Update on the 2016/2017 Winter Reliability Program
Tuesday, January 17, 2017 at 3:14PM
ISO New England in Industry News & Developments, capacity, demand resources, natural gas, winter

For the fourth year in a row, a winter reliability program is in effect to help augment fuel adequacy in New England. In September 2015, the Federal Energy Regulatory Commission approved a program for the winters of 2015/2016 to 2017/2018 to address seasonal reliability challenges created by constraints on New England’s interstate natural gas pipeline system. The previous programs proved to be cost-effective, short-term solutions to help keep the lights on in New England during very cold winter days.

Program objective

New England’s winter reliability programs are designed to incentivize eligible power resources to secure sufficient fuel at the beginning of winter. Developed collaboratively through the ISO’s stakeholder process, the programs serve as a stop-gap measure until longer-term capacity market changes—Pay-for-Performance (PFP) incentives—go into effect on June 1, 2018.

About 45% of the total generating capability in New England uses natural gas as its primary fuel. However, multiple studies and the ISO’s operating experience show that the pipelines carrying natural gas into the region are running at or near full capacity to serve heating demand during most of the winter. Particularly on the coldest days, there is little to no remaining pipeline capacity available for sale to power generators. Per the ISO’s 2016/2017 winter outlook, about 3,450 MW of natural-gas-fired generation is at risk of not being able to get fuel when needed (not counting generators already scheduled to be out of service). Liquefied natural gas (LNG), which is brought into New England on tanker ships, may also not be available unless generators contract for it ahead of time. And while resources that run on oil can help pick up the slack, this is only true if they have sufficient on-site fuel supplies.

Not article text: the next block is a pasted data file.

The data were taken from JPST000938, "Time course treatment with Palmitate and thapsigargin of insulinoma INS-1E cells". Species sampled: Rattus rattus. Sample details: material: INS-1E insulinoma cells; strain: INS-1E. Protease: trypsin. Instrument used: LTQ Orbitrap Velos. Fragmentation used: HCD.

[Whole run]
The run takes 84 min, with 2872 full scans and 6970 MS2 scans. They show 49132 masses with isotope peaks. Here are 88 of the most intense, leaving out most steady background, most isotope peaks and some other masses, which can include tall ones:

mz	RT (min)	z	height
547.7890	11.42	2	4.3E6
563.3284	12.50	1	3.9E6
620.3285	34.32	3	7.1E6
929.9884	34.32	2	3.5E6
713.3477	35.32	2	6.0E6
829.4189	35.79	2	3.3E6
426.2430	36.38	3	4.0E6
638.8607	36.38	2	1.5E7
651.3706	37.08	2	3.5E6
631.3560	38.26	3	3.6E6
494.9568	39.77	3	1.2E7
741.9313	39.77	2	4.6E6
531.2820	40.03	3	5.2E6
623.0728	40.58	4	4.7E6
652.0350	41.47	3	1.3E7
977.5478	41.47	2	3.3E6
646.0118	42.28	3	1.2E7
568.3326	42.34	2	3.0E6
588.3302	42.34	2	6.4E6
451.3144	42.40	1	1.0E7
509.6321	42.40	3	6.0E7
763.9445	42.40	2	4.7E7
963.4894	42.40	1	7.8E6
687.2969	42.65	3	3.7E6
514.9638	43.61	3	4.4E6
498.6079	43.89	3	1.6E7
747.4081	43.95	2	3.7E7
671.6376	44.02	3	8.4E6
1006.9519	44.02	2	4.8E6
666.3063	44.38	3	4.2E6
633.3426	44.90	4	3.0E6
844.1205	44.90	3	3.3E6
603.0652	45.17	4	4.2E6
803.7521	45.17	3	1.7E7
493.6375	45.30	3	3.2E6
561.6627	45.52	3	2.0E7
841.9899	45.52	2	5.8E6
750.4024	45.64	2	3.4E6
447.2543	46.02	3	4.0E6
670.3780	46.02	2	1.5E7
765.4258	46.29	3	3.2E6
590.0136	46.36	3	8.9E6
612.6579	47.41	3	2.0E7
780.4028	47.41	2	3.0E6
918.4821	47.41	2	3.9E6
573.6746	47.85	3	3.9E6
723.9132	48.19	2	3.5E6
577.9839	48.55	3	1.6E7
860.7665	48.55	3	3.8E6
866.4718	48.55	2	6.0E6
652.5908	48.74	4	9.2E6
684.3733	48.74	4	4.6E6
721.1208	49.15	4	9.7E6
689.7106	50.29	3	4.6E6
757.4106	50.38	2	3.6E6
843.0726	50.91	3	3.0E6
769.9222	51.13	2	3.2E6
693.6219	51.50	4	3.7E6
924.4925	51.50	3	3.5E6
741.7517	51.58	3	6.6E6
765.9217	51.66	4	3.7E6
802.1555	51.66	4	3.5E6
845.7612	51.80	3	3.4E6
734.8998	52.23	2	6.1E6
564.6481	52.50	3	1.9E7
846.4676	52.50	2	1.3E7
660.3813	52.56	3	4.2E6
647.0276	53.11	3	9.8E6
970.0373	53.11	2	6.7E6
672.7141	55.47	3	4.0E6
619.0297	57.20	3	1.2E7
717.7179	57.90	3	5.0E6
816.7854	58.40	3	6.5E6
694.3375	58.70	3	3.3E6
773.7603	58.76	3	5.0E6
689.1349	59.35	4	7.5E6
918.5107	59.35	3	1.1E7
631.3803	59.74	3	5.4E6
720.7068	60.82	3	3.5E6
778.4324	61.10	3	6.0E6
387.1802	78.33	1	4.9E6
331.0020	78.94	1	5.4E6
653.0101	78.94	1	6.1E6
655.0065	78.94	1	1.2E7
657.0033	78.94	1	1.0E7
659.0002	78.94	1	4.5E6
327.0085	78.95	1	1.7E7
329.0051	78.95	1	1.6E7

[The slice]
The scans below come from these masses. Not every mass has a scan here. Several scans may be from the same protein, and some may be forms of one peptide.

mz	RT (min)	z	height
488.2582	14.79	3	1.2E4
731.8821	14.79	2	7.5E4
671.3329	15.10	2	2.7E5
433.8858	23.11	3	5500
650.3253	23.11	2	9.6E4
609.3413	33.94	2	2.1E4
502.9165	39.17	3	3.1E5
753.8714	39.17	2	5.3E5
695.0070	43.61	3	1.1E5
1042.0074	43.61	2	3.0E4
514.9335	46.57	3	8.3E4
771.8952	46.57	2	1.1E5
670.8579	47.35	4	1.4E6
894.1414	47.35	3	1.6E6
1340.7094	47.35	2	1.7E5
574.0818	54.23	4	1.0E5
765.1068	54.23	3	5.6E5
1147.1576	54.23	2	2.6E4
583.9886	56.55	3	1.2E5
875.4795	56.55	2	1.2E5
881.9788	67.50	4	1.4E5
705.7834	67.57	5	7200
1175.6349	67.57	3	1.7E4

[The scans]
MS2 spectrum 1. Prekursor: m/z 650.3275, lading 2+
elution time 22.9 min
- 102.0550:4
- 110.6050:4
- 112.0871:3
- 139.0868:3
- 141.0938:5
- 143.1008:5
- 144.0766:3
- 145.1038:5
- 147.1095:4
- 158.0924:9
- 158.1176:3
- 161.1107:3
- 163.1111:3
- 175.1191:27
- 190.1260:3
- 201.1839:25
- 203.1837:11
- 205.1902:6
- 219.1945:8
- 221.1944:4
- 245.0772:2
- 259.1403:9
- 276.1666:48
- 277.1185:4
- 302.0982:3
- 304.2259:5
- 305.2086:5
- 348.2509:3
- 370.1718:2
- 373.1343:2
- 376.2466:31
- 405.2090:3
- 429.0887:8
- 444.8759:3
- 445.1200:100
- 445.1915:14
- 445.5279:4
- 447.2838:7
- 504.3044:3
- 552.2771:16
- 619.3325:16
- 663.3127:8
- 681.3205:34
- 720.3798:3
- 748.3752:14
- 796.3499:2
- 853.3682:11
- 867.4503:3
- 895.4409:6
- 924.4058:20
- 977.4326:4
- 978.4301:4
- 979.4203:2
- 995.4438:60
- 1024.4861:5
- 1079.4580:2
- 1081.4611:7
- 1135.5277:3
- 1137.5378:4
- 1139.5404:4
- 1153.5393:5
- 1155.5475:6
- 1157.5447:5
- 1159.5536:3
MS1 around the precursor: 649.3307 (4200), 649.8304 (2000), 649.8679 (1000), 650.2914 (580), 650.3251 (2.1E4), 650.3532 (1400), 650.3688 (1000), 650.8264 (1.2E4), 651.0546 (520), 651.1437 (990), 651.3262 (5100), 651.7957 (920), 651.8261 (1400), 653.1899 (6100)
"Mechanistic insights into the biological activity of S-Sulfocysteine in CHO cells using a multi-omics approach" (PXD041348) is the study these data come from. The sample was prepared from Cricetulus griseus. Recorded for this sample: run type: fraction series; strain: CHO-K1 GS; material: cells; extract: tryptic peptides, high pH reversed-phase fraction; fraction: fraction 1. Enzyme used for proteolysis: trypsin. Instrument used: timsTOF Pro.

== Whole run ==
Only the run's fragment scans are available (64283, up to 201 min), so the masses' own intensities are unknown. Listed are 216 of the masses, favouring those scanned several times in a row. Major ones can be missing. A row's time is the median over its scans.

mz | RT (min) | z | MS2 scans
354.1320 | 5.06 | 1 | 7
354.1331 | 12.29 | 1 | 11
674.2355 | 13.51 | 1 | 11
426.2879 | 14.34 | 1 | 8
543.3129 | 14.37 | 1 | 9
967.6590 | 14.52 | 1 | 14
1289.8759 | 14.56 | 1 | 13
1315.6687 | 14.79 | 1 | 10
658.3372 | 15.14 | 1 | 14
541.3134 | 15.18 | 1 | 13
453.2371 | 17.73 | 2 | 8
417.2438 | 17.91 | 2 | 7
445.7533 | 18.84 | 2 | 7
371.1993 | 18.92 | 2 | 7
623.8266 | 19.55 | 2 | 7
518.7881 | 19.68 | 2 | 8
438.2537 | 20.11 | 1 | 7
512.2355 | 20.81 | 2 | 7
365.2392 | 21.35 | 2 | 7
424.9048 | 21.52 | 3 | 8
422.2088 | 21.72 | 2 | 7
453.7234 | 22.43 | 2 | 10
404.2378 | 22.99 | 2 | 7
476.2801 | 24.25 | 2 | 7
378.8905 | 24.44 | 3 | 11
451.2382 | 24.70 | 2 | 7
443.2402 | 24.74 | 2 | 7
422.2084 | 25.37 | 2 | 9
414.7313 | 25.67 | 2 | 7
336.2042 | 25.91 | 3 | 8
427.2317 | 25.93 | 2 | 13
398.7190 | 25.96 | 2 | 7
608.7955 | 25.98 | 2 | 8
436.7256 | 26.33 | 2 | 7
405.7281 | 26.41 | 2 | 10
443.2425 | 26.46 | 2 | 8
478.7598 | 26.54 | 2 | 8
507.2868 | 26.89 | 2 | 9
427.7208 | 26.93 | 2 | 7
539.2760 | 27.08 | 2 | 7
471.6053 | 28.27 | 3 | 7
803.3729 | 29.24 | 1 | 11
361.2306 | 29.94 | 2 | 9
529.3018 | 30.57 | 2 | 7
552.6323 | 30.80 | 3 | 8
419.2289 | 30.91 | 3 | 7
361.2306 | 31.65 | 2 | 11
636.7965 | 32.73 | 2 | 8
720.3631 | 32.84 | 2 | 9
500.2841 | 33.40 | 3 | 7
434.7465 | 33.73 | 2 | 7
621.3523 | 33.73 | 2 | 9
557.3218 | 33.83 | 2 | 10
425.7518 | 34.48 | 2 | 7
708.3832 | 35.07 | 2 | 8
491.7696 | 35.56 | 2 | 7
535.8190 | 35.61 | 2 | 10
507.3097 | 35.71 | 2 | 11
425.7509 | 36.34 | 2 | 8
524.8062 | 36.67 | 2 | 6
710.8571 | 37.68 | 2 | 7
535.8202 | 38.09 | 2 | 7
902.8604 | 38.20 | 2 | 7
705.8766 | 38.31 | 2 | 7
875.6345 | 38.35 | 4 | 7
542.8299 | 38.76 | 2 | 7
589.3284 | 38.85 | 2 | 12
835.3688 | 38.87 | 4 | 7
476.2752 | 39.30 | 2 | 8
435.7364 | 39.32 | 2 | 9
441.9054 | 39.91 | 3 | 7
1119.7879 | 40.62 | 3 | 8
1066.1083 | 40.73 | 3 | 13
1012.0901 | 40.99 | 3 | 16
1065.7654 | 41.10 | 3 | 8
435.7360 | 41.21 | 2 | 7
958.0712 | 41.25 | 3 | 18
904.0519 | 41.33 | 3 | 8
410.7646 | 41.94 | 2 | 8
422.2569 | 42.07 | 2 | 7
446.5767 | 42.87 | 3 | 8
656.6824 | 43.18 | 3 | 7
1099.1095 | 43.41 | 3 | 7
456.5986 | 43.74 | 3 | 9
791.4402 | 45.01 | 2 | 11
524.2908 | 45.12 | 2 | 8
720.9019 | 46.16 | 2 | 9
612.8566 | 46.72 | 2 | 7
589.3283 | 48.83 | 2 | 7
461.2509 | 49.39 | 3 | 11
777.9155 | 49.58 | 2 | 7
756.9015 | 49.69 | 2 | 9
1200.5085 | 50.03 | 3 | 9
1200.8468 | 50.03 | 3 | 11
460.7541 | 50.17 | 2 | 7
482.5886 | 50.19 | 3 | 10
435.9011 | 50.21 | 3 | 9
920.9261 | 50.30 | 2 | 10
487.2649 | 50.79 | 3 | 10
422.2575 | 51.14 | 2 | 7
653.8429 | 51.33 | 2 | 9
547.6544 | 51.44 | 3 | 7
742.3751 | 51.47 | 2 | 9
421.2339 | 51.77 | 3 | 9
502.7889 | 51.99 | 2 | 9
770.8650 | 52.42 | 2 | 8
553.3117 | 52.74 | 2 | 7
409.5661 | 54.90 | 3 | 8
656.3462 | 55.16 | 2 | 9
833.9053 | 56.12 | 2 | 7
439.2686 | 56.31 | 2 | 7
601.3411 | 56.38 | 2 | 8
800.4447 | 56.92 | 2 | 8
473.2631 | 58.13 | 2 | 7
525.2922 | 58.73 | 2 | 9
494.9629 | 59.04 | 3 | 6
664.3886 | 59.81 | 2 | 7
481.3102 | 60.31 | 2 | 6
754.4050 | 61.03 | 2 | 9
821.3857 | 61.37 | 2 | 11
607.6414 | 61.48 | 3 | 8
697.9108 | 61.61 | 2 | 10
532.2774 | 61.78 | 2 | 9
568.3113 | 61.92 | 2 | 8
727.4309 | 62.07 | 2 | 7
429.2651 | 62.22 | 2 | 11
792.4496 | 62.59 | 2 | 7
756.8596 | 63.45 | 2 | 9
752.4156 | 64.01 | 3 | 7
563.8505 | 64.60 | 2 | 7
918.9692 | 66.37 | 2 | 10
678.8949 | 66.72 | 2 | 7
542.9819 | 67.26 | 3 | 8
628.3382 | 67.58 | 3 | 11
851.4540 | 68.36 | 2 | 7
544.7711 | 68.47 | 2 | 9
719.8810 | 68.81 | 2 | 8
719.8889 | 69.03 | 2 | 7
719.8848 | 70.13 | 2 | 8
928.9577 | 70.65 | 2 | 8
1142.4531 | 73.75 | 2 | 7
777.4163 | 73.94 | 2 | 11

Eligibility and program caps

Eligibility, qualification, and compensation caps are the same as last year’s program:

Participation update

The table below reflects program participation as of 1/17/17, which may have changed from earlier reports. See the program rules in Market Rule 1, Appendix K for details on eligibility requirements at various stages, inventory caps, etc., as well as for the factors that go into the calculation of program payments. Compensation is based on the carrying costs of fuel oil that is unused at the end of the winter, unused LNG contract volumes, or supplemental demand response provided. All participants are also subject to nonperformance charges. For results of last year’s program, see the Winter Program Payment Rate webpage.

Type Participants Amount
eligible for compensation
Payment rateProgram usageProgram costs
Oil 85 units
3.052 million barrels
$10.21 per barrel December: 76,967 barrels
$31.16 million anticipated
LNG 2 units 171,000 MMBtu $1.70 per MMBtu December: None $291 thousand anticipated
DR 6 assets 23 MW $1,021 per MW-month, plus energy payments if dispatched
December: None $70.5 thousand anticipated

Dual-fuel commissioning update

Continued from the 2014/2015 program were incentives for natural-gas-fired generators to add dual-fuel capability and also have sufficient oil in the tank at the start of each winter through December 1, 2017. (The date for establishing eligibility has passed, and no new dual-fuel commissioning is being accepted.) The cost incurred for this facet of the program was $1.54 million, of a total cost cap of $5.7 million. Six units commissioned dual-fuel capability, for a total winter seasonal claimed capability addition of 1,774 MW:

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Article originally appeared on ISO Newswire (http://isonewswire.com/).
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